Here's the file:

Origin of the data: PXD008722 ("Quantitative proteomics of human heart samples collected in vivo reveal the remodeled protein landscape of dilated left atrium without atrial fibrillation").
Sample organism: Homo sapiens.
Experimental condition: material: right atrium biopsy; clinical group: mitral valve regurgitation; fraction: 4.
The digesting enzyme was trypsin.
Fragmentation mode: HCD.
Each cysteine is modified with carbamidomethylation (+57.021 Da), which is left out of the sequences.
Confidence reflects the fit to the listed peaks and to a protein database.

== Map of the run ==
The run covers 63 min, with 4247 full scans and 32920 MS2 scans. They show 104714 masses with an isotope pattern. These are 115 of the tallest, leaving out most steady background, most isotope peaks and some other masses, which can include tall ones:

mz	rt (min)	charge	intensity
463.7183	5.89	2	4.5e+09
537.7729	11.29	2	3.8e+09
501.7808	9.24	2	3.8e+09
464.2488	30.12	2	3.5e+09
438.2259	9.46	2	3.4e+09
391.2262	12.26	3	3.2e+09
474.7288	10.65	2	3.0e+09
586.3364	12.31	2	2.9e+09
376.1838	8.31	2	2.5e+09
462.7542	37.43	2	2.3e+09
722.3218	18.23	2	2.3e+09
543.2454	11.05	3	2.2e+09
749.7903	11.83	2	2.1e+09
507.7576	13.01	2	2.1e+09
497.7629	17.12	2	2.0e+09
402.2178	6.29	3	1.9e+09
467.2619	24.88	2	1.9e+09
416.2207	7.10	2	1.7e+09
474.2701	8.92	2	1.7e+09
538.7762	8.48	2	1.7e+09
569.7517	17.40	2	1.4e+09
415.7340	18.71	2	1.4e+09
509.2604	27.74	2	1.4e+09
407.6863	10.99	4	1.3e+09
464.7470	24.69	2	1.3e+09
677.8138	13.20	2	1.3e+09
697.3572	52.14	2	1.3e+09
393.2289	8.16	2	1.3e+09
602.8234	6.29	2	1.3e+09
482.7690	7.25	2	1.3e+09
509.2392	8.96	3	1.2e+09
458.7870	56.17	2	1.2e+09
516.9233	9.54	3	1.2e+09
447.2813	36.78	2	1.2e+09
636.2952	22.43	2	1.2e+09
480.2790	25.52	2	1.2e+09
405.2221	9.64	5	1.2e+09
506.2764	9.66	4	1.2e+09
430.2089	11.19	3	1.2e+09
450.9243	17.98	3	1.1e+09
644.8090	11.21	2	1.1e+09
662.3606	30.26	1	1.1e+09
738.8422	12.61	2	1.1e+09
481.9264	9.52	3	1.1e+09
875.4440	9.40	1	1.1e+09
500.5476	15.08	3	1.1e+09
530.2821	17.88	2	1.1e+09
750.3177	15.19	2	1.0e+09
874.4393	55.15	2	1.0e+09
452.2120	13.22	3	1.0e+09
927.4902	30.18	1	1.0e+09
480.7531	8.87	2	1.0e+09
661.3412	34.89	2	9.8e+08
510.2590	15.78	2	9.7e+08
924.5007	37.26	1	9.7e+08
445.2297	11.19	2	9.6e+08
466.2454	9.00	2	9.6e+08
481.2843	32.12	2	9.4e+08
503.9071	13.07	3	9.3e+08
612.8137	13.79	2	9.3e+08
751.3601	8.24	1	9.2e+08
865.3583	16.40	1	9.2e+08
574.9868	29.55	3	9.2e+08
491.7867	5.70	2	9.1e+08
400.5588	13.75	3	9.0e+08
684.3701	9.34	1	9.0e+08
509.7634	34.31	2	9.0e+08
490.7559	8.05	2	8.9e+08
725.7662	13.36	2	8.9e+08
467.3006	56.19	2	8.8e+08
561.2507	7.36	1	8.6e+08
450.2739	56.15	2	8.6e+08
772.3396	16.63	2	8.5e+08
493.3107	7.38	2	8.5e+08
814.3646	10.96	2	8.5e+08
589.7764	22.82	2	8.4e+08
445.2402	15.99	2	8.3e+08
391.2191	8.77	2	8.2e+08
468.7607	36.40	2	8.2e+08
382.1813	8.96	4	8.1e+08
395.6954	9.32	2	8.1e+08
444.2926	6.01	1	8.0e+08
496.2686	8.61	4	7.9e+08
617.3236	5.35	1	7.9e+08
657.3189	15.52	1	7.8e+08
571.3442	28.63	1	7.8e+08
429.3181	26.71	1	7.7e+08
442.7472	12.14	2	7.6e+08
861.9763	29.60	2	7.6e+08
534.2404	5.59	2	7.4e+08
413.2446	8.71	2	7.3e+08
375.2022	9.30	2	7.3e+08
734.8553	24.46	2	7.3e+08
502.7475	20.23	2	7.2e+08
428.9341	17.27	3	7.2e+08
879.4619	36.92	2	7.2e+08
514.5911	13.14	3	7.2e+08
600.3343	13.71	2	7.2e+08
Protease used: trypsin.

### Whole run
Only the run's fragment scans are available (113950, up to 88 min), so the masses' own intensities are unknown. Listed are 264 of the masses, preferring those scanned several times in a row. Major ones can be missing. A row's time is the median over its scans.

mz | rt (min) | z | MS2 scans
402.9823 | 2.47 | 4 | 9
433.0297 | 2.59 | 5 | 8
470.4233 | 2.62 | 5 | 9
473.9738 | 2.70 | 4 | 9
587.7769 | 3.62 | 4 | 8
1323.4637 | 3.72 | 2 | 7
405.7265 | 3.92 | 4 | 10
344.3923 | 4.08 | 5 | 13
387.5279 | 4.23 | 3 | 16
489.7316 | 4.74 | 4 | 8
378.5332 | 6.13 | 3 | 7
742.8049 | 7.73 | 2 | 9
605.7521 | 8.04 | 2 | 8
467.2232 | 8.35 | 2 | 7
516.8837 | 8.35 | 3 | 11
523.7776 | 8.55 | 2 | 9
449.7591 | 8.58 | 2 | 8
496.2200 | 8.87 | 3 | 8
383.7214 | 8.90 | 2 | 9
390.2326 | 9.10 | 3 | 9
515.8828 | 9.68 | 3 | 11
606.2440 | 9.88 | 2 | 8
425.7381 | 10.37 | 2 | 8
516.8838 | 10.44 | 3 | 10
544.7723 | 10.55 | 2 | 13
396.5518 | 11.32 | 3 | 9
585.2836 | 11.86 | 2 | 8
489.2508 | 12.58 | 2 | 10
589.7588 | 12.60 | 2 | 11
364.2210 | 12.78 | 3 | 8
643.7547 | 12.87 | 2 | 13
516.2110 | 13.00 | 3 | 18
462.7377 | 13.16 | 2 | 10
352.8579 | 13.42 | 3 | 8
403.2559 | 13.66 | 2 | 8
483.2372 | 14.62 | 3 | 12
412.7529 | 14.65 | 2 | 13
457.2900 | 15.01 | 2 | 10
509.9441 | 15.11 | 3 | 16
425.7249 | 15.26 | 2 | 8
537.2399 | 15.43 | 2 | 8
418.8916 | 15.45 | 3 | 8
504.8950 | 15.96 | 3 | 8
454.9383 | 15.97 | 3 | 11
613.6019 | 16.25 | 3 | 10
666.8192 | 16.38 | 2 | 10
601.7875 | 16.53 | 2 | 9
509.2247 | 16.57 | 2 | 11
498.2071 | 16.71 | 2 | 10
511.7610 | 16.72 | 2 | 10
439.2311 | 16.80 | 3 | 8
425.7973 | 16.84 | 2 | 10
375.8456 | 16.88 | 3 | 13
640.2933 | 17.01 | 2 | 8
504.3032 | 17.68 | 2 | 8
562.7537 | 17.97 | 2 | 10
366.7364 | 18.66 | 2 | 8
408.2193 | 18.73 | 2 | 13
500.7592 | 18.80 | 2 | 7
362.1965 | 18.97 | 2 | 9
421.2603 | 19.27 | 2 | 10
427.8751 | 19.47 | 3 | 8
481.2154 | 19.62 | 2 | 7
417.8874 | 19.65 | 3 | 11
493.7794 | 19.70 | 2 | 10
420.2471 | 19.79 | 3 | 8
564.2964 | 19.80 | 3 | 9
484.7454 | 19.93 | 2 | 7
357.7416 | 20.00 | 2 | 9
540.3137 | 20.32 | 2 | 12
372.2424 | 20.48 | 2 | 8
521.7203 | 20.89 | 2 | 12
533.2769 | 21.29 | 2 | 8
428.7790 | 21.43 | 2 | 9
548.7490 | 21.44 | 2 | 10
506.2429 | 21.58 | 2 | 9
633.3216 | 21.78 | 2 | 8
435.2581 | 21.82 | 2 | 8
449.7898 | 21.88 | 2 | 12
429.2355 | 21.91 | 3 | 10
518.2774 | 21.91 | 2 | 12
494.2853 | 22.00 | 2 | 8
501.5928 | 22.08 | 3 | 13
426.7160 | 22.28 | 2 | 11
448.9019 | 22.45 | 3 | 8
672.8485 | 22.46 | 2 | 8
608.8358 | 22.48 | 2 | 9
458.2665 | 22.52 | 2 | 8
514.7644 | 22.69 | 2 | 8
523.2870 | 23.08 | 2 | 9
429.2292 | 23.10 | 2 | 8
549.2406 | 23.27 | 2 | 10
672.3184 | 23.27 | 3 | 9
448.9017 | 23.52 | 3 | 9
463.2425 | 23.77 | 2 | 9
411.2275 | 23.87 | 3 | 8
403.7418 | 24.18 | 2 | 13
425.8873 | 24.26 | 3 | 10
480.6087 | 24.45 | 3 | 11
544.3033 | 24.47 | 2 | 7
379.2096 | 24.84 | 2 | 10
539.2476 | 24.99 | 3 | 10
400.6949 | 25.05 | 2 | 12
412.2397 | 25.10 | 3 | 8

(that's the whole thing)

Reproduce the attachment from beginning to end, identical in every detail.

Origin of the data: PXD008722 ("Quantitative proteomics of human heart samples collected in vivo reveal the remodeled protein landscape of dilated left atrium without atrial fibrillation").
Sample organism: Homo sapiens.
Experimental condition: material: right atrium biopsy; clinical group: mitral valve regurgitation; fraction: 4.
The digesting enzyme was trypsin.
Fragmentation mode: HCD.
Each cysteine is modified with carbamidomethylation (+57.021 Da), which is left out of the sequences.
Confidence reflects the fit to the listed peaks and to a protein database.

== Map of the run ==
The run covers 63 min, with 4247 full scans and 32920 MS2 scans. They show 104714 masses with an isotope pattern. These are 115 of the tallest, leaving out most steady background, most isotope peaks and some other masses, which can include tall ones:

mz	rt (min)	charge	intensity
463.7183	5.89	2	4.5e+09
537.7729	11.29	2	3.8e+09
501.7808	9.24	2	3.8e+09
464.2488	30.12	2	3.5e+09
438.2259	9.46	2	3.4e+09
391.2262	12.26	3	3.2e+09
474.7288	10.65	2	3.0e+09
586.3364	12.31	2	2.9e+09
376.1838	8.31	2	2.5e+09
462.7542	37.43	2	2.3e+09
722.3218	18.23	2	2.3e+09
543.2454	11.05	3	2.2e+09
749.7903	11.83	2	2.1e+09
507.7576	13.01	2	2.1e+09
497.7629	17.12	2	2.0e+09
402.2178	6.29	3	1.9e+09
467.2619	24.88	2	1.9e+09
416.2207	7.10	2	1.7e+09
474.2701	8.92	2	1.7e+09
538.7762	8.48	2	1.7e+09
569.7517	17.40	2	1.4e+09
415.7340	18.71	2	1.4e+09
509.2604	27.74	2	1.4e+09
407.6863	10.99	4	1.3e+09
464.7470	24.69	2	1.3e+09
677.8138	13.20	2	1.3e+09
697.3572	52.14	2	1.3e+09
393.2289	8.16	2	1.3e+09
602.8234	6.29	2	1.3e+09
482.7690	7.25	2	1.3e+09
509.2392	8.96	3	1.2e+09
458.7870	56.17	2	1.2e+09
516.9233	9.54	3	1.2e+09
447.2813	36.78	2	1.2e+09
636.2952	22.43	2	1.2e+09
480.2790	25.52	2	1.2e+09
405.2221	9.64	5	1.2e+09
506.2764	9.66	4	1.2e+09
430.2089	11.19	3	1.2e+09
450.9243	17.98	3	1.1e+09
644.8090	11.21	2	1.1e+09
662.3606	30.26	1	1.1e+09
738.8422	12.61	2	1.1e+09
481.9264	9.52	3	1.1e+09
875.4440	9.40	1	1.1e+09
500.5476	15.08	3	1.1e+09
530.2821	17.88	2	1.1e+09
750.3177	15.19	2	1.0e+09
874.4393	55.15	2	1.0e+09
452.2120	13.22	3	1.0e+09
927.4902	30.18	1	1.0e+09
480.7531	8.87	2	1.0e+09
661.3412	34.89	2	9.8e+08
510.2590	15.78	2	9.7e+08
924.5007	37.26	1	9.7e+08
445.2297	11.19	2	9.6e+08
466.2454	9.00	2	9.6e+08
481.2843	32.12	2	9.4e+08
503.9071	13.07	3	9.3e+08
612.8137	13.79	2	9.3e+08
751.3601	8.24	1	9.2e+08
865.3583	16.40	1	9.2e+08
574.9868	29.55	3	9.2e+08
491.7867	5.70	2	9.1e+08
400.5588	13.75	3	9.0e+08
684.3701	9.34	1	9.0e+08
509.7634	34.31	2	9.0e+08
490.7559	8.05	2	8.9e+08
725.7662	13.36	2	8.9e+08
467.3006	56.19	2	8.8e+08
561.2507	7.36	1	8.6e+08
450.2739	56.15	2	8.6e+08
772.3396	16.63	2	8.5e+08
493.3107	7.38	2	8.5e+08
814.3646	10.96	2	8.5e+08
589.7764	22.82	2	8.4e+08
445.2402	15.99	2	8.3e+08
391.2191	8.77	2	8.2e+08
468.7607	36.40	2	8.2e+08
382.1813	8.96	4	8.1e+08
395.6954	9.32	2	8.1e+08
444.2926	6.01	1	8.0e+08
496.2686	8.61	4	7.9e+08
617.3236	5.35	1	7.9e+08
657.3189	15.52	1	7.8e+08
571.3442	28.63	1	7.8e+08
429.3181	26.71	1	7.7e+08
442.7472	12.14	2	7.6e+08
861.9763	29.60	2	7.6e+08
534.2404	5.59	2	7.4e+08
413.2446	8.71	2	7.3e+08
375.2022	9.30	2	7.3e+08
734.8553	24.46	2	7.3e+08
502.7475	20.23	2	7.2e+08
428.9341	17.27	3	7.2e+08
879.4619	36.92	2	7.2e+08
514.5911	13.14	3	7.2e+08
600.3343	13.71	2	7.2e+08
Protease used: trypsin.

### Whole run
Only the run's fragment scans are available (113950, up to 88 min), so the masses' own intensities are unknown. Listed are 264 of the masses, preferring those scanned several times in a row. Major ones can be missing. A row's time is the median over its scans.

mz | rt (min) | z | MS2 scans
402.9823 | 2.47 | 4 | 9
433.0297 | 2.59 | 5 | 8
470.4233 | 2.62 | 5 | 9
473.9738 | 2.70 | 4 | 9
587.7769 | 3.62 | 4 | 8
1323.4637 | 3.72 | 2 | 7
405.7265 | 3.92 | 4 | 10
344.3923 | 4.08 | 5 | 13
387.5279 | 4.23 | 3 | 16
489.7316 | 4.74 | 4 | 8
378.5332 | 6.13 | 3 | 7
742.8049 | 7.73 | 2 | 9
605.7521 | 8.04 | 2 | 8
467.2232 | 8.35 | 2 | 7
516.8837 | 8.35 | 3 | 11
523.7776 | 8.55 | 2 | 9
449.7591 | 8.58 | 2 | 8
496.2200 | 8.87 | 3 | 8
383.7214 | 8.90 | 2 | 9
390.2326 | 9.10 | 3 | 9
515.8828 | 9.68 | 3 | 11
606.2440 | 9.88 | 2 | 8
425.7381 | 10.37 | 2 | 8
516.8838 | 10.44 | 3 | 10
544.7723 | 10.55 | 2 | 13
396.5518 | 11.32 | 3 | 9
585.2836 | 11.86 | 2 | 8
489.2508 | 12.58 | 2 | 10
589.7588 | 12.60 | 2 | 11
364.2210 | 12.78 | 3 | 8
643.7547 | 12.87 | 2 | 13
516.2110 | 13.00 | 3 | 18
462.7377 | 13.16 | 2 | 10
352.8579 | 13.42 | 3 | 8
403.2559 | 13.66 | 2 | 8
483.2372 | 14.62 | 3 | 12
412.7529 | 14.65 | 2 | 13
457.2900 | 15.01 | 2 | 10
509.9441 | 15.11 | 3 | 16
425.7249 | 15.26 | 2 | 8
537.2399 | 15.43 | 2 | 8
418.8916 | 15.45 | 3 | 8
504.8950 | 15.96 | 3 | 8
454.9383 | 15.97 | 3 | 11
613.6019 | 16.25 | 3 | 10
666.8192 | 16.38 | 2 | 10
601.7875 | 16.53 | 2 | 9
509.2247 | 16.57 | 2 | 11
498.2071 | 16.71 | 2 | 10
511.7610 | 16.72 | 2 | 10
439.2311 | 16.80 | 3 | 8
425.7973 | 16.84 | 2 | 10
375.8456 | 16.88 | 3 | 13
640.2933 | 17.01 | 2 | 8
504.3032 | 17.68 | 2 | 8
562.7537 | 17.97 | 2 | 10
366.7364 | 18.66 | 2 | 8
408.2193 | 18.73 | 2 | 13
500.7592 | 18.80 | 2 | 7
362.1965 | 18.97 | 2 | 9
421.2603 | 19.27 | 2 | 10
427.8751 | 19.47 | 3 | 8
481.2154 | 19.62 | 2 | 7
417.8874 | 19.65 | 3 | 11
493.7794 | 19.70 | 2 | 10
420.2471 | 19.79 | 3 | 8
564.2964 | 19.80 | 3 | 9
484.7454 | 19.93 | 2 | 7
357.7416 | 20.00 | 2 | 9
540.3137 | 20.32 | 2 | 12
372.2424 | 20.48 | 2 | 8
521.7203 | 20.89 | 2 | 12
533.2769 | 21.29 | 2 | 8
428.7790 | 21.43 | 2 | 9
548.7490 | 21.44 | 2 | 10
506.2429 | 21.58 | 2 | 9
633.3216 | 21.78 | 2 | 8
435.2581 | 21.82 | 2 | 8
449.7898 | 21.88 | 2 | 12
429.2355 | 21.91 | 3 | 10
518.2774 | 21.91 | 2 | 12
494.2853 | 22.00 | 2 | 8
501.5928 | 22.08 | 3 | 13
426.7160 | 22.28 | 2 | 11
448.9019 | 22.45 | 3 | 8
672.8485 | 22.46 | 2 | 8
608.8358 | 22.48 | 2 | 9
458.2665 | 22.52 | 2 | 8
514.7644 | 22.69 | 2 | 8
523.2870 | 23.08 | 2 | 9
429.2292 | 23.10 | 2 | 8
549.2406 | 23.27 | 2 | 10
672.3184 | 23.27 | 3 | 9
448.9017 | 23.52 | 3 | 9
463.2425 | 23.77 | 2 | 9
411.2275 | 23.87 | 3 | 8
403.7418 | 24.18 | 2 | 13
425.8873 | 24.26 | 3 | 10
480.6087 | 24.45 | 3 | 11
544.3033 | 24.47 | 2 | 7
379.2096 | 24.84 | 2 | 10
539.2476 | 24.99 | 3 | 10
400.6949 | 25.05 | 2 | 12
412.2397 | 25.10 | 3 | 8